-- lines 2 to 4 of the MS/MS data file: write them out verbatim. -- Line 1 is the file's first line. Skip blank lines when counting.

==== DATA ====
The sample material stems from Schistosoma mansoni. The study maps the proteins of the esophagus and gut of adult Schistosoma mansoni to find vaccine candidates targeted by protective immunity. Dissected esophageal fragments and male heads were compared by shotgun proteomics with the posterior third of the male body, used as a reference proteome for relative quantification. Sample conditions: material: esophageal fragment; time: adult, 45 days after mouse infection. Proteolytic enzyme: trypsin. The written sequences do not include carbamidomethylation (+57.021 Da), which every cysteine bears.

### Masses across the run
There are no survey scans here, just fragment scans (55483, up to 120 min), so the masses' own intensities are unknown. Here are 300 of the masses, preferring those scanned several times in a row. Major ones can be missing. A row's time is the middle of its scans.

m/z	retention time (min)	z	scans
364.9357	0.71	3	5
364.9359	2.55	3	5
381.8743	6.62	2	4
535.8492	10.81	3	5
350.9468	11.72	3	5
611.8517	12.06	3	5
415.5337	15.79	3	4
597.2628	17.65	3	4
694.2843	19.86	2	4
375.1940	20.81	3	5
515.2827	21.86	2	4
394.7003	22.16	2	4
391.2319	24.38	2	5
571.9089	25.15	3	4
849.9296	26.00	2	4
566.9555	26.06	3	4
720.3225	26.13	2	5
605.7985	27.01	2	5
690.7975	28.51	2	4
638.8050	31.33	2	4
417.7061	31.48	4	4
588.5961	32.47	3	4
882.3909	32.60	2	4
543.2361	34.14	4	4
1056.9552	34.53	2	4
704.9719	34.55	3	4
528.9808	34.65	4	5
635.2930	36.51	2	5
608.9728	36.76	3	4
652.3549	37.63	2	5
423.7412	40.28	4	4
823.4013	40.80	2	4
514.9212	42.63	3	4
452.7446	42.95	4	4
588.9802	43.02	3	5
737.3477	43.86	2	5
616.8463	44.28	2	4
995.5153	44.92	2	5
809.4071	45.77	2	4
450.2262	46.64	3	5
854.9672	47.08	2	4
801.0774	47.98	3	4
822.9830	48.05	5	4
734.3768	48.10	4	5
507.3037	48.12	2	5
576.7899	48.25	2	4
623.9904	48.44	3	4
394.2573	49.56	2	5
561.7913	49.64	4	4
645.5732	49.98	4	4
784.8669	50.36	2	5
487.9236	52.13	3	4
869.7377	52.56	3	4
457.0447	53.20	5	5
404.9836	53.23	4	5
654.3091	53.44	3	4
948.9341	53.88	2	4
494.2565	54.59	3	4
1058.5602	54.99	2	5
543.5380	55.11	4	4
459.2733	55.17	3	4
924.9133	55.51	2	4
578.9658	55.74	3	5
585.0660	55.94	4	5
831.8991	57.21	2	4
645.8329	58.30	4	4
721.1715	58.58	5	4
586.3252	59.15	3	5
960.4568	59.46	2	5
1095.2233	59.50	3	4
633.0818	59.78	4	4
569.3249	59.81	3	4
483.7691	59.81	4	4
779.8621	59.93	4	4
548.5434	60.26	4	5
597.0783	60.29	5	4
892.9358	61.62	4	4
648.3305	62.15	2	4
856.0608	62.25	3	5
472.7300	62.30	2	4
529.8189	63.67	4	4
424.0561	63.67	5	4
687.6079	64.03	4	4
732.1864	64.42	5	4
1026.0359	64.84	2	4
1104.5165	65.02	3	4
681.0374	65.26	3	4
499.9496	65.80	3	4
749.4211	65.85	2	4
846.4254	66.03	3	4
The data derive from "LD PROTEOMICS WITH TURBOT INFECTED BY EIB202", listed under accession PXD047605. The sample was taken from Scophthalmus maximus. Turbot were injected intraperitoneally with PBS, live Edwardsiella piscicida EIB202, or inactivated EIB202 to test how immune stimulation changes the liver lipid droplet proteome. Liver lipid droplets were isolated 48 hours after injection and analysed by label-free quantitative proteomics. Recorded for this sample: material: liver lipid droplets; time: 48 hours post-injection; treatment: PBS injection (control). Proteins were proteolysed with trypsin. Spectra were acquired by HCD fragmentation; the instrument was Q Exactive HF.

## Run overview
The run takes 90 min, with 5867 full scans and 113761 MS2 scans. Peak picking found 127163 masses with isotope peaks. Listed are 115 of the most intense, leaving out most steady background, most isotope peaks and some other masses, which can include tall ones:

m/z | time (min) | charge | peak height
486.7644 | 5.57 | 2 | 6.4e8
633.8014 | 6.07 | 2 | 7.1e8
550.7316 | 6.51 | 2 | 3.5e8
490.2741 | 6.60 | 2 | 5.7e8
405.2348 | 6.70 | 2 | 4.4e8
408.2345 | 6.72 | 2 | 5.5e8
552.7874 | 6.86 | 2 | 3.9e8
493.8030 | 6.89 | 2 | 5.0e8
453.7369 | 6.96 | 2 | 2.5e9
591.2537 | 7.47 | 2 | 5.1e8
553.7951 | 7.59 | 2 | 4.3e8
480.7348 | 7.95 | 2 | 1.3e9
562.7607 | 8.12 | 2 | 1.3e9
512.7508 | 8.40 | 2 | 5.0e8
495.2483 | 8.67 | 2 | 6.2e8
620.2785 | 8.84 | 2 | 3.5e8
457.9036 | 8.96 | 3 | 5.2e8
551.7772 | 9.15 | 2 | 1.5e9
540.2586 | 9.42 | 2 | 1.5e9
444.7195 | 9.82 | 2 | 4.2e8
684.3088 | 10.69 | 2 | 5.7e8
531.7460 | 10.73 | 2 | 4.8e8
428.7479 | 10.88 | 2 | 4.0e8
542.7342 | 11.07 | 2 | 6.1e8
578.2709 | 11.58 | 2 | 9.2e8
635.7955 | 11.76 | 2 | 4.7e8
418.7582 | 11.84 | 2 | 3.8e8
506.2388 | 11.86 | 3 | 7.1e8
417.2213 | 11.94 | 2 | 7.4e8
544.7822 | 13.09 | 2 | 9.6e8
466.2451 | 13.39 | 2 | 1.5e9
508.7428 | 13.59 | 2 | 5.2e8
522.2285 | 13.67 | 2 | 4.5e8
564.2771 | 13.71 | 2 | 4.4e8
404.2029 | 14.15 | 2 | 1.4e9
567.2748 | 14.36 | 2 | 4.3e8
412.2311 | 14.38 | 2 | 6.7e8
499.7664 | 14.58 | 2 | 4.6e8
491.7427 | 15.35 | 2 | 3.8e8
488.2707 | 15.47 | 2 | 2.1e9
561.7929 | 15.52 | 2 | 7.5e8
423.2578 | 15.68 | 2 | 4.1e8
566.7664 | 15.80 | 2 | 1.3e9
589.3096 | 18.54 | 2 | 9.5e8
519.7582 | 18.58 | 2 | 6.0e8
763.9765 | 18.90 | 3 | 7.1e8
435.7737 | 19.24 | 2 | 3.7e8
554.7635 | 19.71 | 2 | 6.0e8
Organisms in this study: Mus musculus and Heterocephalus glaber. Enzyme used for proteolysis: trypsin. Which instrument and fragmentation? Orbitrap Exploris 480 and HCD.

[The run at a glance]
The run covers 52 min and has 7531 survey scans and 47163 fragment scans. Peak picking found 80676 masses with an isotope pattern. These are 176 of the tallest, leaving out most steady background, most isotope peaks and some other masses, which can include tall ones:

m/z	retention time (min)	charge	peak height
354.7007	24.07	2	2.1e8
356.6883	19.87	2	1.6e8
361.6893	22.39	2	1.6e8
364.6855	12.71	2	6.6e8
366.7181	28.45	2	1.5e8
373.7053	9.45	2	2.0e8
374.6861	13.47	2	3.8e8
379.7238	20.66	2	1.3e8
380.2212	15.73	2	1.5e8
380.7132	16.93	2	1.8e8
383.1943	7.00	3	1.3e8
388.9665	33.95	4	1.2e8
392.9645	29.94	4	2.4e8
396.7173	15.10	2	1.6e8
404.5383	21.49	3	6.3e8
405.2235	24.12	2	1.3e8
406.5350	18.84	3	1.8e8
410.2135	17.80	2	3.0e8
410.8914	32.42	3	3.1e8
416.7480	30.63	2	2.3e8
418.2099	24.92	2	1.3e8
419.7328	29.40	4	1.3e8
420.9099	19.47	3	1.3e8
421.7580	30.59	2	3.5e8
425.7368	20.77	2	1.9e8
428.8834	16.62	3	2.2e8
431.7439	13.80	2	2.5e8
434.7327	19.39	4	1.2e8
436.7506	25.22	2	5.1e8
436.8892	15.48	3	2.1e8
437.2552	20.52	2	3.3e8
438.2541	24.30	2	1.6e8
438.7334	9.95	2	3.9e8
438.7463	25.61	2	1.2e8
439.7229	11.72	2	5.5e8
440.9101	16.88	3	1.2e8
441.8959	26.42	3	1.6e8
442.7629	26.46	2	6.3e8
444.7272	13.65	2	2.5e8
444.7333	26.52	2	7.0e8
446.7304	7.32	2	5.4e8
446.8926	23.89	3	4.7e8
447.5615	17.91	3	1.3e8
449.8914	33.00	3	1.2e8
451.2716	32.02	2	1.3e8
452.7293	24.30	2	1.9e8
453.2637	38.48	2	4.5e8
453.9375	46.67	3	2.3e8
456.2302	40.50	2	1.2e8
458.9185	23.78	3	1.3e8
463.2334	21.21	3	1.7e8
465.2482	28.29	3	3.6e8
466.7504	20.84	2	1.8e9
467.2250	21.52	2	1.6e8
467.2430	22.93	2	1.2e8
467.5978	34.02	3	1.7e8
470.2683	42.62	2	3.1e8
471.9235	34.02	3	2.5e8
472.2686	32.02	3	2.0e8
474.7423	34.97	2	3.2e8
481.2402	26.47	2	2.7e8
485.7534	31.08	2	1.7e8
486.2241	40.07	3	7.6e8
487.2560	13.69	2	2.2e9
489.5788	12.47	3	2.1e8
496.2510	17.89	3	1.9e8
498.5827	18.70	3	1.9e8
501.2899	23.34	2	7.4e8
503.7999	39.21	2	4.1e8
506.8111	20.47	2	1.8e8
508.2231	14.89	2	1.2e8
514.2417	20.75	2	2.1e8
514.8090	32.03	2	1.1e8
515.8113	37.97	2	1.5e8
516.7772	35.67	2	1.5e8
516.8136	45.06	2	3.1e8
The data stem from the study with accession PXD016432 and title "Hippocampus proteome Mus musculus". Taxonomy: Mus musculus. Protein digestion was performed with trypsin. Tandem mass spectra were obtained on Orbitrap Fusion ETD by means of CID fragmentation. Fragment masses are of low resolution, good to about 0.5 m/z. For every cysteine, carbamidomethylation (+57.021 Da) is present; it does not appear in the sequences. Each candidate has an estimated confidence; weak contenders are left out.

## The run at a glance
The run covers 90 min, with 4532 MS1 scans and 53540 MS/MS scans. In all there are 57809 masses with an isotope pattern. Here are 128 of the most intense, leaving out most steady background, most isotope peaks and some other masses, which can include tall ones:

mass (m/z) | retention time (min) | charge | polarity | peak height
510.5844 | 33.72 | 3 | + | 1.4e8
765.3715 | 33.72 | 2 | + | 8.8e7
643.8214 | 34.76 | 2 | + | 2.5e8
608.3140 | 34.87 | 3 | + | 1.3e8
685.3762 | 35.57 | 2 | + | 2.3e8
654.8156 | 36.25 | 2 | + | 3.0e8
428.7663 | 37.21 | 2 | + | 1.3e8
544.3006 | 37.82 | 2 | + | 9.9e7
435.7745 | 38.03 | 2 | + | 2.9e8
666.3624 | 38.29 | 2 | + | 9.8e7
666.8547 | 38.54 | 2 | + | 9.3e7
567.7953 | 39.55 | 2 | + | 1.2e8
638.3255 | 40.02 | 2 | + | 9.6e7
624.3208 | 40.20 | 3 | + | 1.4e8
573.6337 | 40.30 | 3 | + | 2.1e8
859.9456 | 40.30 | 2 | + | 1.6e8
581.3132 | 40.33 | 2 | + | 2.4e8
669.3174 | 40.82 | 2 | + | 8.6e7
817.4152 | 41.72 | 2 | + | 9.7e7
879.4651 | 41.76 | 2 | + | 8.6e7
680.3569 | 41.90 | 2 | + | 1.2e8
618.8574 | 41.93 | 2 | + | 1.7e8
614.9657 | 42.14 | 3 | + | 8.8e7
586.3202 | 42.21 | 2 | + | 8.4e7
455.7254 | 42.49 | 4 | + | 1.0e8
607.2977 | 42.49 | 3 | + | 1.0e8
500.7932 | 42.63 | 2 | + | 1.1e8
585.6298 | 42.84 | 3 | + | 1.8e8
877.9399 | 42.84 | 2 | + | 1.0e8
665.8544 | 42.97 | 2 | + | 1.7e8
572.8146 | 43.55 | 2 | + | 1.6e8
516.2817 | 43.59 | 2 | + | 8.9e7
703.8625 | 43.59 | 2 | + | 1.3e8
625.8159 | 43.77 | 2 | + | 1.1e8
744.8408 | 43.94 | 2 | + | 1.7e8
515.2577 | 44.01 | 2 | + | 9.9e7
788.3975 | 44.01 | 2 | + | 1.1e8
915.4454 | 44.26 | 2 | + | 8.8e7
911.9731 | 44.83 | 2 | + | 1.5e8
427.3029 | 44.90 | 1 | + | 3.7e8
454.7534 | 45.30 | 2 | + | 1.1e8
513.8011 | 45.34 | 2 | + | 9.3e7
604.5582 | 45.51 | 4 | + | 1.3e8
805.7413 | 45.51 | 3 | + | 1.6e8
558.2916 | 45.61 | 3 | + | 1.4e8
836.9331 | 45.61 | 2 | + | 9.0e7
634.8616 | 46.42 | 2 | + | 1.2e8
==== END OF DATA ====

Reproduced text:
### Masses across the run
There are no survey scans here, just fragment scans (55483, up to 120 min), so the masses' own intensities are unknown. Here are 300 of the masses, preferring those scanned several times in a row. Major ones can be missing. A row's time is the middle of its scans.

m/z	retention time (min)	z	scans